Alabama Bulk Transmission Air Quality Assessment(15-AL)
In Alabama, bulk transmission project construction activities and equipment typically do not require an Air Permit from the Alabama Department of Environmental Management, Air Pollution Control Program. The temporary use of a portable diesel generator that qualifies as a “nonroad engine” under 40 C.F.R. § 89.2 does not require an Air Permit pursuant to Ala. Admin. Code r. 335-3-14-.01. Ala. Admin. Code r. 335-3-1-.02(p).
A developer must comply with fugitive dust rules contained in Ala. Admin. Code r. 335-3-4-.02, which require a developer to take reasonable precautions to prevent particulate matter from becoming airborne. Ala. Admin. Code r. 335-3-4-.02(1). Fugitive dust regulations also require a developer to prevent the discharge of fugitive dust emissions beyond the property line from which the emissions originate. Ala. Admin. Code r. 335-3-4-.02(2). The developer should consider the project’s impact on air quality and comply with federal and state law.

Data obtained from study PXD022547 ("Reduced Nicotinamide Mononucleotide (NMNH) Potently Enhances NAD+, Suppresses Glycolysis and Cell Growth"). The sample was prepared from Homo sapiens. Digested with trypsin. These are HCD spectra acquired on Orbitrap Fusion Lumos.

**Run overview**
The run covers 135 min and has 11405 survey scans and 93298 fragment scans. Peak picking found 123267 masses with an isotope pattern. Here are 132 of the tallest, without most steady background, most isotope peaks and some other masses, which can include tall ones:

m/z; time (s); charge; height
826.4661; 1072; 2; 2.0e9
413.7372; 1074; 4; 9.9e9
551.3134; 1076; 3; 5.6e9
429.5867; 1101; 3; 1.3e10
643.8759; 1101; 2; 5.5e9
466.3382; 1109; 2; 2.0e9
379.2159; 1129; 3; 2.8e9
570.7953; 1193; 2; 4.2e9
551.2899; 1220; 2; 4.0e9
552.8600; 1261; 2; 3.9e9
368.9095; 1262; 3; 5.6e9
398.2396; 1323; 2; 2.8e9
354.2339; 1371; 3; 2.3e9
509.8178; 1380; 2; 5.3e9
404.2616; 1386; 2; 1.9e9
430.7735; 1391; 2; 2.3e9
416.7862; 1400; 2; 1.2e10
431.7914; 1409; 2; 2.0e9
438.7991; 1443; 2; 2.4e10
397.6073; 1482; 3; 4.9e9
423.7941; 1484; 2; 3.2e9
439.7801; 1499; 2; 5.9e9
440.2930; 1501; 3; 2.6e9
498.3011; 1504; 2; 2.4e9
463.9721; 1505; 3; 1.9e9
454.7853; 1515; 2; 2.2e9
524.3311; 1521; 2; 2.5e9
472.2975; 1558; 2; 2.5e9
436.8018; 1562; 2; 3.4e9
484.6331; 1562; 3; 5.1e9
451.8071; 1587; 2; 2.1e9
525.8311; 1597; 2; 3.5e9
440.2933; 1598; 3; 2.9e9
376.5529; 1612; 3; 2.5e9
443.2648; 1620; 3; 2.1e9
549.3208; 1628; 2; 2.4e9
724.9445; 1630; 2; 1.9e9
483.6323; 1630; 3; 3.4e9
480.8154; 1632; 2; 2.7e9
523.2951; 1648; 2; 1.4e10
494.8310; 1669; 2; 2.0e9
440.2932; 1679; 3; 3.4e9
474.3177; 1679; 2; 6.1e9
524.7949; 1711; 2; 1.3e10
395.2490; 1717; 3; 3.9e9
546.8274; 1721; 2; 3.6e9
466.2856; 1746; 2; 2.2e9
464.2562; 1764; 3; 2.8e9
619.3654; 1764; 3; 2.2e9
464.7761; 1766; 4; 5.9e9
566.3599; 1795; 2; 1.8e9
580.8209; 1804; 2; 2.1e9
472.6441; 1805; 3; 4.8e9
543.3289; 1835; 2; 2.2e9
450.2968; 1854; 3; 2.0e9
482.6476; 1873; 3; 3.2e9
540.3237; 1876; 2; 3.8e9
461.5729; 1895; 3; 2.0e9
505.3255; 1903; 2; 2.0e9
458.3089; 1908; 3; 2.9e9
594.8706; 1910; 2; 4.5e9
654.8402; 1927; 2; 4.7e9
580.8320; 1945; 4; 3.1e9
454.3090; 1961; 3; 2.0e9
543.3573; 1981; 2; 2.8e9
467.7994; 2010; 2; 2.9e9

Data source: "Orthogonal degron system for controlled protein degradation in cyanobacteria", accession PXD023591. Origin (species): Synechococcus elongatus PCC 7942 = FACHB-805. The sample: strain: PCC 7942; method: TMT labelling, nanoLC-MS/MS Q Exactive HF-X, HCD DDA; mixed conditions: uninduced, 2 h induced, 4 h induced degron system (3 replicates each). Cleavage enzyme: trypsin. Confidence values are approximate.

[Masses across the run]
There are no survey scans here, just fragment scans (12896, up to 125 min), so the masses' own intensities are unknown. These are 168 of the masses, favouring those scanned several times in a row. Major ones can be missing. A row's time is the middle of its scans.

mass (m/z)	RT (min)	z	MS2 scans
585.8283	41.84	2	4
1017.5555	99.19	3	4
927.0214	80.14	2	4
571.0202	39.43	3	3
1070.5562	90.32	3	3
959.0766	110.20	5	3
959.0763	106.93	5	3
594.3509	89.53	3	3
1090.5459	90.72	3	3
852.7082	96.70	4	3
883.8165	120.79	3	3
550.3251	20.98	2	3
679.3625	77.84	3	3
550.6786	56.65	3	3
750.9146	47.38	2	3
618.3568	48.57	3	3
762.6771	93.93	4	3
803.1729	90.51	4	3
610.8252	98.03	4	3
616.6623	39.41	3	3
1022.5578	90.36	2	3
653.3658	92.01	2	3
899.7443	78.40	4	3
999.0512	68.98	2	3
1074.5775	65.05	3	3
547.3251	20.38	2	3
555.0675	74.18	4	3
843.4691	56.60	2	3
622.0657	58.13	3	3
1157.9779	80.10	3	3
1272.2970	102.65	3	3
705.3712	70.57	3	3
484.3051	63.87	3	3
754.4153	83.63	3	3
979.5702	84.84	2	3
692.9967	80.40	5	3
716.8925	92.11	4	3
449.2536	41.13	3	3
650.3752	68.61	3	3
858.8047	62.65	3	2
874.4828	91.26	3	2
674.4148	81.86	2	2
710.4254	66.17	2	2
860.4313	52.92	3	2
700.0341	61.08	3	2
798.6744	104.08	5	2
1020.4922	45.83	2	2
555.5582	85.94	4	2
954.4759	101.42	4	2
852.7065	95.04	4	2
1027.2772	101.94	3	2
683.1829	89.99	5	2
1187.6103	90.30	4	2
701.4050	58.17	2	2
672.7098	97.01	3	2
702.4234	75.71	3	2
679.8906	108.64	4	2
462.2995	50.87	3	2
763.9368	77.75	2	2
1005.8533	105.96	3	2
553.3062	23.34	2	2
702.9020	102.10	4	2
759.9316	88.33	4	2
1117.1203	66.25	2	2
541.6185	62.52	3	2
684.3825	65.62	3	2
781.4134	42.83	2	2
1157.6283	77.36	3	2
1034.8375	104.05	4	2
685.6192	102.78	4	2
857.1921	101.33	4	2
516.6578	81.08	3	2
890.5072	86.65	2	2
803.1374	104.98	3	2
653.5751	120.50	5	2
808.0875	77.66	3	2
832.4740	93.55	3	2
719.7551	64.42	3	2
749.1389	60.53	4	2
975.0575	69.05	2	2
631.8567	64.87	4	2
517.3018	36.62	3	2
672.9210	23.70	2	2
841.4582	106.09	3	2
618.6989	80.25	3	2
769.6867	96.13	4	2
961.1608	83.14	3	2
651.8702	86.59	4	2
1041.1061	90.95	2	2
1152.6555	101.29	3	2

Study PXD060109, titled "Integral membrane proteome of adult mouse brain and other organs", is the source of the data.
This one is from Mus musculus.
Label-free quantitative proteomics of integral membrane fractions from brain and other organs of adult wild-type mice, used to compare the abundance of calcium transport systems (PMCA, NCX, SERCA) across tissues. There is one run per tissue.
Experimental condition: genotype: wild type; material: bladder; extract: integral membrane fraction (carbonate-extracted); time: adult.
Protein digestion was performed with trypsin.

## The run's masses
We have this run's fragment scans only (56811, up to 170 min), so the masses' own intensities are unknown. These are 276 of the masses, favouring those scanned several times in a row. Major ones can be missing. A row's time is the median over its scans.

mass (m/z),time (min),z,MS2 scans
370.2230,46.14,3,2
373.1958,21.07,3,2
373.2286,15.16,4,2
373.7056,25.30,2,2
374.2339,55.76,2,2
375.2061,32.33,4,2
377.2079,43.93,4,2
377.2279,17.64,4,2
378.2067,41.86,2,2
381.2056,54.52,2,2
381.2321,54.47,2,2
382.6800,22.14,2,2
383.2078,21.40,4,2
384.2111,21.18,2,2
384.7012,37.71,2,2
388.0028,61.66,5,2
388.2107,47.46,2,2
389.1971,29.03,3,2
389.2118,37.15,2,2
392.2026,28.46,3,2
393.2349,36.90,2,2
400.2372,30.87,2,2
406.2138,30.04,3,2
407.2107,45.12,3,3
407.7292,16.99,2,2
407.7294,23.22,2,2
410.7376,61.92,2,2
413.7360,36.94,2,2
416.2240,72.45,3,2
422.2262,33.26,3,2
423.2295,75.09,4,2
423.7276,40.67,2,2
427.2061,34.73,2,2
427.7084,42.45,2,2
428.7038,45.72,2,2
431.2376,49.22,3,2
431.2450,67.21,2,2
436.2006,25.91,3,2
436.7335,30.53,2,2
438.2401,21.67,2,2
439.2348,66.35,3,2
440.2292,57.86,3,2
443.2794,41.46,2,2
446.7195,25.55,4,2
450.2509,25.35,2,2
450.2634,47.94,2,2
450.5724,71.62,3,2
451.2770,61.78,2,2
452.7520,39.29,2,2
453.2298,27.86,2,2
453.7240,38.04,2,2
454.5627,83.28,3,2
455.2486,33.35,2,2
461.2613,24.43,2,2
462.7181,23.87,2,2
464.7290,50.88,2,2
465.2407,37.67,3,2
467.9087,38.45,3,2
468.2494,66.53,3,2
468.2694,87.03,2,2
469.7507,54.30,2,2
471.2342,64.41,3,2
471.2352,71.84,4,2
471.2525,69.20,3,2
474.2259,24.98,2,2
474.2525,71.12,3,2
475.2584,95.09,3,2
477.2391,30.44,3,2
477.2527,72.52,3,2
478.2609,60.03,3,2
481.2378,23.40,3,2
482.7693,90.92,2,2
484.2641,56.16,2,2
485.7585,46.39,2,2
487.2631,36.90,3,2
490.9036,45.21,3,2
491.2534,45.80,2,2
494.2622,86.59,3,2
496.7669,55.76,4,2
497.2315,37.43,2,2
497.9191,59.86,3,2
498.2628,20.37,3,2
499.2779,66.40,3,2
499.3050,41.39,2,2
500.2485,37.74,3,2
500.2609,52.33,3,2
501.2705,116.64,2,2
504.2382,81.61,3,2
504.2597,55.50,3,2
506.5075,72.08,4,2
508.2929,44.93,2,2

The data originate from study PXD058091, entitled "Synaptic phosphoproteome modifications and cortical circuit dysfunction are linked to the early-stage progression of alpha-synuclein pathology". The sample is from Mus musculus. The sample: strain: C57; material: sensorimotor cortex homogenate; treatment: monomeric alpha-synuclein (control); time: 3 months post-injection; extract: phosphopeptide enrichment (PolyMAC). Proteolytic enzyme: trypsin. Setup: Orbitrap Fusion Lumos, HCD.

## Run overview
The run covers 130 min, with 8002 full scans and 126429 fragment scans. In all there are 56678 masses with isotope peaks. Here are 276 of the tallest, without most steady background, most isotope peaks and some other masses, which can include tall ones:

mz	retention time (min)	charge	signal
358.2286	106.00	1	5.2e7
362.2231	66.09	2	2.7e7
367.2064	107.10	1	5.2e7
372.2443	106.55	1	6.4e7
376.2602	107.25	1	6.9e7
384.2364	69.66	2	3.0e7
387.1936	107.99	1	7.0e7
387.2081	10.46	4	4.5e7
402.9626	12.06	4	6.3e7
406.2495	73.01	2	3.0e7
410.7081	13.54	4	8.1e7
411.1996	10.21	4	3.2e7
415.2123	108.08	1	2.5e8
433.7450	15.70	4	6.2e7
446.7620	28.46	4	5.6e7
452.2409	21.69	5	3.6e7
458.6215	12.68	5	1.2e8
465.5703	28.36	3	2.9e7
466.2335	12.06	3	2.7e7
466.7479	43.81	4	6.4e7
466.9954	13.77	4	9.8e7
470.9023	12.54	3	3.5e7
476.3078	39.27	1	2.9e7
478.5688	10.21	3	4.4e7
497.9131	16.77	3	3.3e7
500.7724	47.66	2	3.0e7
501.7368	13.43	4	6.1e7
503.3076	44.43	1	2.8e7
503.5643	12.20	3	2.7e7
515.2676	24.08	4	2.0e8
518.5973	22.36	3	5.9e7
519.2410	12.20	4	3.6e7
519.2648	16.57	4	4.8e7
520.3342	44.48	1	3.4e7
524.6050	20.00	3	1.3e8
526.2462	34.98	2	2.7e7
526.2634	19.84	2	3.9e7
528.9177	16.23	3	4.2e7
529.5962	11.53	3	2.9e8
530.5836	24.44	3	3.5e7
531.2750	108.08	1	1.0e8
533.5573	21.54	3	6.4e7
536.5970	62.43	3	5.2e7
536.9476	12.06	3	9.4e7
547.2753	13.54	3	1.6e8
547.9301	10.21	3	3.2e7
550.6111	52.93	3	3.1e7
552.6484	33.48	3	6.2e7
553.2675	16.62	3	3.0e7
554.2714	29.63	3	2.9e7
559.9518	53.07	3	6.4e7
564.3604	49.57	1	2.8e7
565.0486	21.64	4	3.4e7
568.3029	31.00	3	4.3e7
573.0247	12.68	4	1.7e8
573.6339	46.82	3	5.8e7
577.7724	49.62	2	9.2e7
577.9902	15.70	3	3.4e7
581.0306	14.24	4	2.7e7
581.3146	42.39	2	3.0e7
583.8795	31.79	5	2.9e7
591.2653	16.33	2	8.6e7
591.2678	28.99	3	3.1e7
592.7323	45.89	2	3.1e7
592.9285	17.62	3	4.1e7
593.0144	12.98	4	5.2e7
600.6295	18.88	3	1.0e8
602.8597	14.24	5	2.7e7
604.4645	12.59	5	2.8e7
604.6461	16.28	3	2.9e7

Note: If a developer’s project extends into Jefferson County or the City of Huntsville, the developer should consult the Jefferson County Department of Health (JCDH) or the City of Huntsville Department of Natural Resources & Environmental Management (HDNREM), respectively. JCDH and HDNREM each have their own permitting programs, and the developer must apply for applicable permits with those programs. U.S. Environmental Protection Agency – Clean Air Act Permitting in Alabama.
Determine Which State and Federal Permits Apply
Use this overview flowchart and following steps to learn which federal and state permits apply to your projects.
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